Above and Beyond the Branches

We woke up very early in the morning to bird in Mt. Palay-Palay. It was my first time to have a Club Trip outside of Metro Manila with the WBCP. The sky was gloomy and light raindrops poured down; I was wishing that the rain would soon stop so that there would be more birds when we get to Mt. Palay-Palay.

View of the sea from Mt. Palay-Palay
<Photo by King Pandi>

We arrived to the mountain and we went straight to the “Falconet Corner” to check if the Philippine Falconets were there, the other birders say that they nearly always see them here, but sadly we didn’t see any. They must have took shelter from the down pour. We drove just a few more kilometers up the mountain and arrived at the DENR station. The rain kept pouring and unfortunately that affected the birds; we saw no birds in the DENR station.

We walked around just a bit more around the area and Tristan (Cousin) found a Coleto up in the trees. I was so annoyed by the fact that he has more lifers than me, so I am determined to beat his number of lifers now that were in Mt. Palay-Palay.

We decided to drive to a resort called “Caylabne” to have some lunch and bird a bit. The rain stopped as we drove to Caylabne, but before we even got to the resort, we saw a White-throated Kingfisher perched on the wire, and to my surprise we also saw Brahminy Kites gracefully flying right above our heads. The Brahminy Kite was a lifer for me, they were actually very common in that mountain because we ended up seeing lots.

We also saw many Tarictic Hornbills, beautiful birds with odd-looking bills. It was my first time to see a hornbill and they look so nice. White-breasted Wood Swallow were abundant there as well, and Coletos were fairly common as well. The Coleto was so pretty, yet it had this pinkish patch on the sides of its face which may be unappealing for some people, but I find it as a great unique  feature of this Philippine endemic bird.

Black-naped Orioles were unsurprisingly common and so were Philippine Bulbuls, another of my lifers. Glossy Siftlets were fund everywhere.

We have finally entered the Caylabne Resort, and me the other members tested our skills by trying to spot a Philippine Tailorbird which is very hard to spot, good thing that I was able to. In one area of Caylabne, Pacific Swallows were everywhere and Yellow-vented Bulbuls were found here, which is strange because Kuya Mike (WBCP President) said that they weren’t here before.

Pacific Swallows on a Wire <Photo by King Pandi>

Blue-throated Bee-eaters perched on the wires of this area with some Wood Swallows. In that area I also got two new lifers which are the Whiskered Tree-swift which were also perched on the wires, and the Black-naped Monarch in the trees.

Blue-throated Bee-eater on a Wire
<Photo by King Pandi>

Whiskered Tree-swift on a Wire
<Photo by King Pandi> Lifer no.53

We checked-in to Caylabne Resort, and while checking-in Ate Ixi (WBCP Member) helped us spot a Yellow Wagtail. We ate a quick but heavy lunch and continued birding.

While birding in Caylabne, we saw some White-collared kingfishers, and a Scaly-breasted Munia on a branch of a tree. We saw ONE Eurasian Tree Sparrow, which feels so weird because in the city it is the most common bird there is. Olive-backed Sunbirds feasted on some flowers as we saw them, and Striated Swallows with they’re clear reddish rumps perched on a wire that went across the river. Pied Trillers also stayed beside the same river and Philippine Pygmy Woodpeckers were on a tree upstream.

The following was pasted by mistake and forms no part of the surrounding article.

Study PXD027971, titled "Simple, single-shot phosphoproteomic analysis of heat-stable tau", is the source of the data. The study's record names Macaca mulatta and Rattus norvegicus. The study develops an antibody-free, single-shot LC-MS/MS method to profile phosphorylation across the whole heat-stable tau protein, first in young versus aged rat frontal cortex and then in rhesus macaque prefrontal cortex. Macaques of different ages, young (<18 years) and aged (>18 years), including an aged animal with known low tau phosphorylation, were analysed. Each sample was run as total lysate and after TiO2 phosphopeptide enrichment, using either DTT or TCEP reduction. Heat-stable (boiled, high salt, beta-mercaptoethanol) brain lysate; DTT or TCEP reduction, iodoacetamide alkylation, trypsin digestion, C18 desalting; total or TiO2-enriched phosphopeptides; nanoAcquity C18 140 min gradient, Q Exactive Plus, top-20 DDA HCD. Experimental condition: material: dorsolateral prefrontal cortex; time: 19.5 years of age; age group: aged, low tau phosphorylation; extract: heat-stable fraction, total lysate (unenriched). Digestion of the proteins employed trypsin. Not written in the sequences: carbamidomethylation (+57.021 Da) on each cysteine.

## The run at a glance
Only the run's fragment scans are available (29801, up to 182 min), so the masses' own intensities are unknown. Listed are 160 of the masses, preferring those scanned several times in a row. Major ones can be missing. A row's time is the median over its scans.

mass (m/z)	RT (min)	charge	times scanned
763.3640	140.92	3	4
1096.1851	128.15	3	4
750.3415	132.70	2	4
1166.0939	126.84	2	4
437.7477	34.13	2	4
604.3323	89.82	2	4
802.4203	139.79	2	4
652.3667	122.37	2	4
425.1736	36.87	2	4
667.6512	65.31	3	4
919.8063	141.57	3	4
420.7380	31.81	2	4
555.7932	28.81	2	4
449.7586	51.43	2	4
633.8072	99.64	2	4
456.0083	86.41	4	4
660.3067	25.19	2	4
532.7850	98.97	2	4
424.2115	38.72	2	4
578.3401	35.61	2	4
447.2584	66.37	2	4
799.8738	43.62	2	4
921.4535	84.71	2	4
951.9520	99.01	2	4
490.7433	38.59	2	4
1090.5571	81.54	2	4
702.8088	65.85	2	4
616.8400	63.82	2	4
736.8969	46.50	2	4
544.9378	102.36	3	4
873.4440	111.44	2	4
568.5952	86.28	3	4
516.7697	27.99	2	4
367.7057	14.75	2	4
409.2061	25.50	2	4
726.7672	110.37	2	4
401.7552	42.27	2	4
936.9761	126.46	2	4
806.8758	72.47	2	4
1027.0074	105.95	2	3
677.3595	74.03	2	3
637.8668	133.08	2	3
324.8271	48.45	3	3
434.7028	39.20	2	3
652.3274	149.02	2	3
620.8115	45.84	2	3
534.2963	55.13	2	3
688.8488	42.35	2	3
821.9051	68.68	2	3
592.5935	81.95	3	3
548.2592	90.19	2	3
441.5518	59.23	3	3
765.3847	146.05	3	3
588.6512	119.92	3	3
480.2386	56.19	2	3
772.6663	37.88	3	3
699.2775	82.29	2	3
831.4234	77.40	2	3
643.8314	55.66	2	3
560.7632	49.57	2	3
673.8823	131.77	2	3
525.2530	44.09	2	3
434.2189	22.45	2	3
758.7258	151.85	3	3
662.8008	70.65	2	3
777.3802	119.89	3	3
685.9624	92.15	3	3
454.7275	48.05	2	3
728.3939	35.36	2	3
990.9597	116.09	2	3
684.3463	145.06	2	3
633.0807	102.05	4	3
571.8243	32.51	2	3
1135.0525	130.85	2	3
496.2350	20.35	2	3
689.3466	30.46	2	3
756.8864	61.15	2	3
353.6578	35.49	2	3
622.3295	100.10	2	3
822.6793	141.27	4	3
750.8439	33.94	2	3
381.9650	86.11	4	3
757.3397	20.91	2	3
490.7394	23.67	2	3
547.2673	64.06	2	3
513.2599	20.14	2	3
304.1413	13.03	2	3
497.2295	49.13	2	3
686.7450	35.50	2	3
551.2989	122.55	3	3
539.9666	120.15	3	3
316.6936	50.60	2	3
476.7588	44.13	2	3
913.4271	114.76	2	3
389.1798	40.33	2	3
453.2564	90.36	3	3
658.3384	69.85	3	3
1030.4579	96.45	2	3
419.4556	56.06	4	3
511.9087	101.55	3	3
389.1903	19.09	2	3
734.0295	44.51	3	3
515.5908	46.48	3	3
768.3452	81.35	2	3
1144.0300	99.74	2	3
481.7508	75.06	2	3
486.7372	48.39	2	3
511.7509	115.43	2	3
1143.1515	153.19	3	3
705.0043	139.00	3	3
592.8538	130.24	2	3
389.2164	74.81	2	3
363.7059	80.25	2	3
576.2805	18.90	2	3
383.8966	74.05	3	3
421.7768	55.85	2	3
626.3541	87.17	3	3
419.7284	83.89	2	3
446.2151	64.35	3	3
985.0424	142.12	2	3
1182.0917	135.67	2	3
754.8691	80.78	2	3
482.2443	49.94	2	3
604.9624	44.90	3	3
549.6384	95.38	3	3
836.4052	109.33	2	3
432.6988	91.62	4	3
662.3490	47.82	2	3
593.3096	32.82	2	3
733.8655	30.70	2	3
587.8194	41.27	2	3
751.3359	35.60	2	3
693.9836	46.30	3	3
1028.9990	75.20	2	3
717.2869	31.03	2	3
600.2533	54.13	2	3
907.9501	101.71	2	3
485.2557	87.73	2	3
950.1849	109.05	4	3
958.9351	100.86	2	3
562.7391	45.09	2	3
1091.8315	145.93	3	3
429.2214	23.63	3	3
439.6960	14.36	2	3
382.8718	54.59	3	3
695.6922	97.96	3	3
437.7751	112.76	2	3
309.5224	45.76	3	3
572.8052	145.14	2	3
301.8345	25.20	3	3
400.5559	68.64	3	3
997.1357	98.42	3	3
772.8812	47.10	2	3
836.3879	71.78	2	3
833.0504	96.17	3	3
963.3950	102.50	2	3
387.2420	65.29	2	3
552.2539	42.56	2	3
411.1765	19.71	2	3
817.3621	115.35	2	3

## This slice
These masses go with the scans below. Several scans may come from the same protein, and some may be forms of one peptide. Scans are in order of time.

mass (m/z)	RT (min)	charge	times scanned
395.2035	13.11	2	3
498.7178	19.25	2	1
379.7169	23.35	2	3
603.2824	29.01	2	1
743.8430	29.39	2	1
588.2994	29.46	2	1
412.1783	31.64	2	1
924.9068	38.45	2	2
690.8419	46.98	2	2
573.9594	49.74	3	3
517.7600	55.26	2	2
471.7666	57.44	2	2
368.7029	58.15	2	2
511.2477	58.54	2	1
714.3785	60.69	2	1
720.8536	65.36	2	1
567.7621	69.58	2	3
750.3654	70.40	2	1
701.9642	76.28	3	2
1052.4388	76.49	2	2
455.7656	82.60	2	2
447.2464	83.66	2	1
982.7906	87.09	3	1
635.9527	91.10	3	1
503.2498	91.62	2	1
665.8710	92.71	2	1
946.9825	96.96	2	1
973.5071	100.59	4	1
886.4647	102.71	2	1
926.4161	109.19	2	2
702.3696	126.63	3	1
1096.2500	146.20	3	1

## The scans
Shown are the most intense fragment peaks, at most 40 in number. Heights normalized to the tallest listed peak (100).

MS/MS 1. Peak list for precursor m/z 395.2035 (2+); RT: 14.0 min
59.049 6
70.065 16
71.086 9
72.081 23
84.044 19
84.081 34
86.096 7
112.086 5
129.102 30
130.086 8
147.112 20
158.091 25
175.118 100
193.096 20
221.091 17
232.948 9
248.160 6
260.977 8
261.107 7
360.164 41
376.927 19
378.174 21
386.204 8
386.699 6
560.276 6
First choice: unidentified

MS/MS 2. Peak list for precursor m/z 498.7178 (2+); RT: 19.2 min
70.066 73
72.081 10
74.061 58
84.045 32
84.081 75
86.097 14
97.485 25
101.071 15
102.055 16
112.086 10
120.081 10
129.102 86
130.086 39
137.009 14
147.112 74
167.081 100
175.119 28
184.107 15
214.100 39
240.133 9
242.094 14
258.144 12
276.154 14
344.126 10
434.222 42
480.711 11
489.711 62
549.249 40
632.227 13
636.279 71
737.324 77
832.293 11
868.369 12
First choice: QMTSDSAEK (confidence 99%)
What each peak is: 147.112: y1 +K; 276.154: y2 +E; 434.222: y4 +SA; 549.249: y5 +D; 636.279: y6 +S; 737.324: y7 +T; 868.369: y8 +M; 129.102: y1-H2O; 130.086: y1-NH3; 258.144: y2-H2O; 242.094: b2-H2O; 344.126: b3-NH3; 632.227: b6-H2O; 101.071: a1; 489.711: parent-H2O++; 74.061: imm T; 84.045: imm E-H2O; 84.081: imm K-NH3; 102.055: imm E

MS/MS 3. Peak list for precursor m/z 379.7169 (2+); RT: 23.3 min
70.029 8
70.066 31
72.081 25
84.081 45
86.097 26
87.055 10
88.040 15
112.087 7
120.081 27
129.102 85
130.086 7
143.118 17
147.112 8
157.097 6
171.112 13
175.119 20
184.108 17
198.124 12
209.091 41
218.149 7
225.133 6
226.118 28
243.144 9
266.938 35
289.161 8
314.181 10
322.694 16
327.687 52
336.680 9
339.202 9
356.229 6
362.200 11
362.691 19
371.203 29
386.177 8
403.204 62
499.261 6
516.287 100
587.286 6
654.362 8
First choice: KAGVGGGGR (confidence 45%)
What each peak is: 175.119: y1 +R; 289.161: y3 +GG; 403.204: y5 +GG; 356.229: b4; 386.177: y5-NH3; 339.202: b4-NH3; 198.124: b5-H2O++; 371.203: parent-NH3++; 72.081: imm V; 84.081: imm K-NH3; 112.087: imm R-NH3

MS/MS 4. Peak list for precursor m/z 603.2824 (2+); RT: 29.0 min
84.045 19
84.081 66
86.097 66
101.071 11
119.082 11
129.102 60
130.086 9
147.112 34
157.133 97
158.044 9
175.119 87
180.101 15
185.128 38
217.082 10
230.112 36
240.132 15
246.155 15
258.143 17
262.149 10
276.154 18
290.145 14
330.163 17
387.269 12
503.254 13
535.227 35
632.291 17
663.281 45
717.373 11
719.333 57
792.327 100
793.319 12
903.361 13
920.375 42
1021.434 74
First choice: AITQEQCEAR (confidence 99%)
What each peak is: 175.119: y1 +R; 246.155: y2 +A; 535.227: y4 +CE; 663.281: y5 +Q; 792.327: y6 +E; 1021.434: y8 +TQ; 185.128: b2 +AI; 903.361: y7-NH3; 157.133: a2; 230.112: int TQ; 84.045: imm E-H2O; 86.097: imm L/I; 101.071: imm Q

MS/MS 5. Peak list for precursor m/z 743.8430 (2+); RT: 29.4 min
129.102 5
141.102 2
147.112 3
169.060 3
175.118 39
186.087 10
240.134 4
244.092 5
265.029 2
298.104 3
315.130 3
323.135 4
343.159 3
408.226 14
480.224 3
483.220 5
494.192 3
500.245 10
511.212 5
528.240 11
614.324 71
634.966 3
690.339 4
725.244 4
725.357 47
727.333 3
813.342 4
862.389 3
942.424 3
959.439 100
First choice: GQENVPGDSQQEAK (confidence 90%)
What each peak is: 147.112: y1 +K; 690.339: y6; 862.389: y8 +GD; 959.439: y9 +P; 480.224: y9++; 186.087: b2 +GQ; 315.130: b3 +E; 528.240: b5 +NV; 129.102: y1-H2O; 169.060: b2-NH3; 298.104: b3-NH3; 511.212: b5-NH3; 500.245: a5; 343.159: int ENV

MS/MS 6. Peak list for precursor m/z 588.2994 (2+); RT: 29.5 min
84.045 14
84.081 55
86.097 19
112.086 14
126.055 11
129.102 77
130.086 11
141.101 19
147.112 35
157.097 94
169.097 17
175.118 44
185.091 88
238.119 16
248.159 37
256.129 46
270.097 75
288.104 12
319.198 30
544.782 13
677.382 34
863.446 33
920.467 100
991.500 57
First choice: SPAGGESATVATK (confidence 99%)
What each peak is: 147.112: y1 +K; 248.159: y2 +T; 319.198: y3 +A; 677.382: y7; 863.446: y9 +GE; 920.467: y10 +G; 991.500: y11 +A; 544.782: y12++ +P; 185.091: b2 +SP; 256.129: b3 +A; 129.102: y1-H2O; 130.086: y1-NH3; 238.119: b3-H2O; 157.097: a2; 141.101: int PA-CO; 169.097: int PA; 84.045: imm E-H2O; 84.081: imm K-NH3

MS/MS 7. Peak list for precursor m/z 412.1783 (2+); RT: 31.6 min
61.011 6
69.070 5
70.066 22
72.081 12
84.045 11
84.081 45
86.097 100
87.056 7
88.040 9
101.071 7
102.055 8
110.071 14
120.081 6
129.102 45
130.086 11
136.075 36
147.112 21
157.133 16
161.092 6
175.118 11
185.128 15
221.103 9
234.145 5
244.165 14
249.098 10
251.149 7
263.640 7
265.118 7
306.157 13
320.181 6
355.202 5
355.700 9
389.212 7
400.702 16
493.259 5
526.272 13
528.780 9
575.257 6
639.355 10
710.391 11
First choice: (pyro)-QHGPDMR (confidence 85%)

We went to an area that had an unfinished road and birded there, but saw pretty much the same things, Philippine Bulbuls and Tarictic Hornbill. As we drove back to Metro Manila, we once again passed by the “Falconet Corner” but unfortunately it started raining again, so no Falconets were there, but I was already content on the lifers I got today, because they were different from what I usually see back home.

During this adventure we also encountered some birds we could not ID, a raptor,  and a small brown bird with streaked sides looking like a Rhabdornis.

Bird List

  1. White-throated Kingfisher
  2. Brahminy Kite (Lifer)
  3. Tarictic Hornbill (Lifer)
  4. White-breated Wood Swallow
  5. Rhabdornis sp.
  6. Whit-breasted Woodswallow
  7. Coleto (Lifer)
  8. Black-naped Oriole
  9. Philippine Bulbul (Lifer)
  10. Glossy Swiftlet
  11. Raptor sp.
  12. Philippine Tailorbird (Lifer)
  13. Pacific Swallow
  14. Blue-throated Bee-eater
  15. Whiskered Tree-swift (Lifer)
  16. Yellow-vented Bulbul
  17. Black-naped Monarch (Lifer)
  18. Yellow Wagtail (Lifer)
  19. White-collared Kingfisher
  20. Scaly-breasted Munia
  21. Eurasian Tree Sparrow
  22. Olive-backed Sunbird
  23. Striated Swallow (Lifer)
  24. Pied Triller
  25. Philippine Pygmy Woodpecker

We also passed by LPPCHEA on the way back, but it was just a short time so I don’t need to tell the story, just the birds.

Bird List

  1. Little Egret
  2. Black-crowned Night Heron
  3. Barred Rail
  4. Yellow Bittern
  5. Little Heron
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7 responses to this post.

  1. Posted by Eloi on August 19, 2012 at 2:49 pm

    Nice work, Charles! Keep it up!

    Reply

  2. Your blogs are so interesting, and you list such a variety of birds! A Blue-throated bee eater! Poor little bees, they are so beneficial! Such is the way of nature, though. Good photos!

    Reply

  3. Posted by Tristan Manalad on August 20, 2012 at 12:48 pm

    Hey Charles! 😀 Umm to my concern the bee eater that your dad took looks like a blue tailed no a blue throated.

    Reply

  4. Posted by Jon Gjeltema on September 13, 2012 at 7:41 pm

    I really like your writing style, great info, thank you for posting :D.

    Reply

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